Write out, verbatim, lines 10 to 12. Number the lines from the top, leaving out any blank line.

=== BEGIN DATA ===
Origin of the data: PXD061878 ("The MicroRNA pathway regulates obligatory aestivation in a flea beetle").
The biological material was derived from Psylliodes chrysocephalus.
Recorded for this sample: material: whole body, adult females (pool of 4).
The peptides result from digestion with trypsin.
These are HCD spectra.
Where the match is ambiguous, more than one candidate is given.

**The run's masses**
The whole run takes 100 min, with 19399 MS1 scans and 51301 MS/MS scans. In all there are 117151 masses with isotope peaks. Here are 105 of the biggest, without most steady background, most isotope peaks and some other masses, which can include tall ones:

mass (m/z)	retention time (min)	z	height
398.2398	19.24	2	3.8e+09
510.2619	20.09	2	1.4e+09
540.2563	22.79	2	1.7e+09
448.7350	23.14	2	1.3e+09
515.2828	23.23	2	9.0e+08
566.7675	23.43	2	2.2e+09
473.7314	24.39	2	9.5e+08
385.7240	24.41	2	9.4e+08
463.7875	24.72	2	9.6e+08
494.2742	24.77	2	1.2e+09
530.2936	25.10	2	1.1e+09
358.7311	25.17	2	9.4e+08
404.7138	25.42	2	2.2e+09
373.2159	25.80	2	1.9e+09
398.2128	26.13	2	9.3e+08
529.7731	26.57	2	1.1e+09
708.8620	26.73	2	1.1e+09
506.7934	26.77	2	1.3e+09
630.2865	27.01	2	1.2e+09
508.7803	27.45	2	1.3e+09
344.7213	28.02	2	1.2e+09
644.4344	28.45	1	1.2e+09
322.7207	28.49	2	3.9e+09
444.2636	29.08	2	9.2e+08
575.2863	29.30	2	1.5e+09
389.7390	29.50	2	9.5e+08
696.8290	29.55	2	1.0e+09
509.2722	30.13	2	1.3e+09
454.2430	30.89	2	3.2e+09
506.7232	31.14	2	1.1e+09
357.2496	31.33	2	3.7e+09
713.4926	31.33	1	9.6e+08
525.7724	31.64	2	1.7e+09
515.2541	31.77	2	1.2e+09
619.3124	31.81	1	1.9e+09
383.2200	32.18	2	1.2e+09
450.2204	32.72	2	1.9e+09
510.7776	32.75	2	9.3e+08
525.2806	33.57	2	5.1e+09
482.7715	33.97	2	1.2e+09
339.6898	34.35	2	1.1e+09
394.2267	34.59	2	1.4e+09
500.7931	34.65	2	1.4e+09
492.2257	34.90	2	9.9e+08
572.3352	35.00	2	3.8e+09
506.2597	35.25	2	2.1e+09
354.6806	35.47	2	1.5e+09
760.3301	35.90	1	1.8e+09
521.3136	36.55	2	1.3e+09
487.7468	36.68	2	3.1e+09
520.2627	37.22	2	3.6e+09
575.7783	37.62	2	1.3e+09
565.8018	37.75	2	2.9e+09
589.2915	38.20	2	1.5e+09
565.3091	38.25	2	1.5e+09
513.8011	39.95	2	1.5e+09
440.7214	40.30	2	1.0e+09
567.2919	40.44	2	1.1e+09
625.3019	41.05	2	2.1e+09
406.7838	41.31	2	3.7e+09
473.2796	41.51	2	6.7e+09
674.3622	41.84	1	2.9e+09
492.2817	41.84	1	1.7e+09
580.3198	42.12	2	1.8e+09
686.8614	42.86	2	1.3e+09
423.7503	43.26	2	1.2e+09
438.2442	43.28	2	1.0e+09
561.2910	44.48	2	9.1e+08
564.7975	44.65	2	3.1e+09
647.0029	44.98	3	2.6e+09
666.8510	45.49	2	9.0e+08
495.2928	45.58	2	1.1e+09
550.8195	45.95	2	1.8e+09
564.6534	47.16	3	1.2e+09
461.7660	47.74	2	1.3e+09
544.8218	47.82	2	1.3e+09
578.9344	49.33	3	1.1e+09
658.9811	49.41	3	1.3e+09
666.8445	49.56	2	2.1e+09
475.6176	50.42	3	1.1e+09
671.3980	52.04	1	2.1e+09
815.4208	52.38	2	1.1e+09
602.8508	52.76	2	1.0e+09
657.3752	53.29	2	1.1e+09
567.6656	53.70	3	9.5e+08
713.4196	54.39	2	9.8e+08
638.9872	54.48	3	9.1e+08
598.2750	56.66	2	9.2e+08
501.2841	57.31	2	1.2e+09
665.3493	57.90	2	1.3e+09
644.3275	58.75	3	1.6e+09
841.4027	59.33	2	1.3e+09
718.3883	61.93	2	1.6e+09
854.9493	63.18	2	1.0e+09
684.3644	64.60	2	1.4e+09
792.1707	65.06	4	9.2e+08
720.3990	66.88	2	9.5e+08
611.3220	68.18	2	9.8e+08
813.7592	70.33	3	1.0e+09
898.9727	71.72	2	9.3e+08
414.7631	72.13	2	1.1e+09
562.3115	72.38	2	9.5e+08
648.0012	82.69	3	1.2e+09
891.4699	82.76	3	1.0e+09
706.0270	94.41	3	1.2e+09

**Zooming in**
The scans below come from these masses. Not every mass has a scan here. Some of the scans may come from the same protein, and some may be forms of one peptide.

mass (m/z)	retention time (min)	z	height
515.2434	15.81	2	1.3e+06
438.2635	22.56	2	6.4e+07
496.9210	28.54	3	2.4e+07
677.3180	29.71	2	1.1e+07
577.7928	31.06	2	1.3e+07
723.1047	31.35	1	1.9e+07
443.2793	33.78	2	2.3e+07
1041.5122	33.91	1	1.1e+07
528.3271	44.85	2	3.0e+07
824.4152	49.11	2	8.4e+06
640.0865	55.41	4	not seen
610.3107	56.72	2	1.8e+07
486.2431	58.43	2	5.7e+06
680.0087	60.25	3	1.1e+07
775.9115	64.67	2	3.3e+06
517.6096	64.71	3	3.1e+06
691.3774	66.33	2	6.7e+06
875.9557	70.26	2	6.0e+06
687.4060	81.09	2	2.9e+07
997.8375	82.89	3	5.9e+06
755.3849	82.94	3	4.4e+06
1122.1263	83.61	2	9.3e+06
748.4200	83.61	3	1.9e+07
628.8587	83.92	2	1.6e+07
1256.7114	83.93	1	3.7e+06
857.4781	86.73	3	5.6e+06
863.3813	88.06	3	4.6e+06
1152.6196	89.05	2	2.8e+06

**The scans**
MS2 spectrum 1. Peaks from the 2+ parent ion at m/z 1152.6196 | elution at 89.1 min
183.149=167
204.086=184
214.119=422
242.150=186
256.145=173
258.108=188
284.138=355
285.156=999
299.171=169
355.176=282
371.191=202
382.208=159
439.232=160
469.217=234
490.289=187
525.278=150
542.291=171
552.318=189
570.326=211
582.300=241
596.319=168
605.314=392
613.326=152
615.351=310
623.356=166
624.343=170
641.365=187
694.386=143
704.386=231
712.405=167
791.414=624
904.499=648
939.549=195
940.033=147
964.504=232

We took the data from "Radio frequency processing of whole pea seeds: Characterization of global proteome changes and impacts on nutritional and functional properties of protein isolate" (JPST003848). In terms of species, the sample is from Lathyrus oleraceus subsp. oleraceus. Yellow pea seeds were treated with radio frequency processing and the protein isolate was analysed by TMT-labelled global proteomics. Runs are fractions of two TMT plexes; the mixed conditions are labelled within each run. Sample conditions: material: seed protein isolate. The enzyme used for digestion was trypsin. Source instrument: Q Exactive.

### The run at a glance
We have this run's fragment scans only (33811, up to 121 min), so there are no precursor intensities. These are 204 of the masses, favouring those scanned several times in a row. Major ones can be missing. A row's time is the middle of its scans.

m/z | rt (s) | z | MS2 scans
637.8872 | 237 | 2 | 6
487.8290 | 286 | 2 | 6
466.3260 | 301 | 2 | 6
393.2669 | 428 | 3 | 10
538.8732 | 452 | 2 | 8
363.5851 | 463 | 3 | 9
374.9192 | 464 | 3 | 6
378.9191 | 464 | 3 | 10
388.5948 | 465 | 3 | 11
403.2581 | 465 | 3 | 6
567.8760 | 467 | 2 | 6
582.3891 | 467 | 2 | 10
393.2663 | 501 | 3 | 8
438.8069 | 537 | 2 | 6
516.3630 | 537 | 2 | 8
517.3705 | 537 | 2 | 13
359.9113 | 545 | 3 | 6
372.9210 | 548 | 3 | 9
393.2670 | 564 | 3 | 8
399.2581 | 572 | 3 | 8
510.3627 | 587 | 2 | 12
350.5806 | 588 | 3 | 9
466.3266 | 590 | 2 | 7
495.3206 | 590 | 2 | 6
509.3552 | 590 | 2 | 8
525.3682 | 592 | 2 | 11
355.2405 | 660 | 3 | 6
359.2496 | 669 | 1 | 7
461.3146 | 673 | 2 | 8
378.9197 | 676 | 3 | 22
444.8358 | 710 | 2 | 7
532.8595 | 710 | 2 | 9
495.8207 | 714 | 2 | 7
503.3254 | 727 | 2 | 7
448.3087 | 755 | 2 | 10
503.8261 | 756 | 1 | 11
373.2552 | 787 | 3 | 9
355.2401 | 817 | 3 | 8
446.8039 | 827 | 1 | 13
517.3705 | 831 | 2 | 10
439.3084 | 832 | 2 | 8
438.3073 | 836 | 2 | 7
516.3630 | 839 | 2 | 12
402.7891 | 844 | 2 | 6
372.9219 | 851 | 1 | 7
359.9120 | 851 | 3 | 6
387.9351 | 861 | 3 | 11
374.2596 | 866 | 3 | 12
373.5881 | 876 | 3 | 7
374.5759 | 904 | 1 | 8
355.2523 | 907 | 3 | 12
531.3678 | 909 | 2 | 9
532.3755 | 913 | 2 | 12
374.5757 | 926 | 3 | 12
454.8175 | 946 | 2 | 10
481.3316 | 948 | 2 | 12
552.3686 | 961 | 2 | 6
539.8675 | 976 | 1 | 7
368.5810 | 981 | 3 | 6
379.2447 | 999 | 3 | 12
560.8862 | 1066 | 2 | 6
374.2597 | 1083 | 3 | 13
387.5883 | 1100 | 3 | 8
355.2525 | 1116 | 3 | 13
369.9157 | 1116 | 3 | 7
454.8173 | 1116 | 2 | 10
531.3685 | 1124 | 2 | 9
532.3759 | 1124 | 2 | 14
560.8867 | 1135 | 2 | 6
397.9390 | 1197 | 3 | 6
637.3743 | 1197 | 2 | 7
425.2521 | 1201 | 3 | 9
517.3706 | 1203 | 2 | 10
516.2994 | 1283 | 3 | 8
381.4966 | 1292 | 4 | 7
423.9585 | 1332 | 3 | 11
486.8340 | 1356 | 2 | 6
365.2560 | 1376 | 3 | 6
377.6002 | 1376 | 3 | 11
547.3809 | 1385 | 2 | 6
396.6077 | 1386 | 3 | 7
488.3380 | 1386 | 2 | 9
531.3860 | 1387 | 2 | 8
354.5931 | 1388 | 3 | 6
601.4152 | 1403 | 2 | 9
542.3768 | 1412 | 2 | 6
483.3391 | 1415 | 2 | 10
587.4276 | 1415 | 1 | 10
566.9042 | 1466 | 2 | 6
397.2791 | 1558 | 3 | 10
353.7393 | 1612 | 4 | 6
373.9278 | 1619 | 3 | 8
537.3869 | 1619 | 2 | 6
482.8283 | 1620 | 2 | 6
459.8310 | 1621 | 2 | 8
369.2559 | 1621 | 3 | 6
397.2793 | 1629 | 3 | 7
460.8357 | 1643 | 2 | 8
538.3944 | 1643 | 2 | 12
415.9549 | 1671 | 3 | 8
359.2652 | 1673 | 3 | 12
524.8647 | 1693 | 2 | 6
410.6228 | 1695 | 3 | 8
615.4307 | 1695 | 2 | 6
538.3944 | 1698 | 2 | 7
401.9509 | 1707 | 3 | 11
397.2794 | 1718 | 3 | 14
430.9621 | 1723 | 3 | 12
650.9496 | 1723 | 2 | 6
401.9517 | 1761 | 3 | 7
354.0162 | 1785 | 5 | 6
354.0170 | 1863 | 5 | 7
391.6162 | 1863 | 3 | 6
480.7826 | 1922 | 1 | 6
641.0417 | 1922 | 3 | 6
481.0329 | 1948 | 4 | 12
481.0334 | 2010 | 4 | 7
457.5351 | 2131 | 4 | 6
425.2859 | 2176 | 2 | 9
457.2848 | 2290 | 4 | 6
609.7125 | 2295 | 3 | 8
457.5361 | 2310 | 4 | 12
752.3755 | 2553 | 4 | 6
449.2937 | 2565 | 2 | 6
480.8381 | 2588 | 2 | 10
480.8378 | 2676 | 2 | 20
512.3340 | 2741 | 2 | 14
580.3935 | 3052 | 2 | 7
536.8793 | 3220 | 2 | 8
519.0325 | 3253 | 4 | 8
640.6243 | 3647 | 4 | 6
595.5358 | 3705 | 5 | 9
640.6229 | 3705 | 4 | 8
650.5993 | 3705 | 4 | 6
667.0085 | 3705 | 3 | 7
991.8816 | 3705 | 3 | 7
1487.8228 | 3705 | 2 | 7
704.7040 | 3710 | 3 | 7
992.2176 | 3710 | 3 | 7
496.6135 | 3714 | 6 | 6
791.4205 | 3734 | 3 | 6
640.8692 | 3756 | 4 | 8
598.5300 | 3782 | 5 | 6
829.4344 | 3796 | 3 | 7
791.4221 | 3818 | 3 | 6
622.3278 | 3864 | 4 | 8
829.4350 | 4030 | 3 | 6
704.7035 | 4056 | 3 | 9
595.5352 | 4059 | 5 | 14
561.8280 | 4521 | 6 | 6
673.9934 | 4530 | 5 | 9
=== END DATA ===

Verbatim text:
398.2398	19.24	2	3.8e+09
510.2619	20.09	2	1.4e+09
540.2563	22.79	2	1.7e+09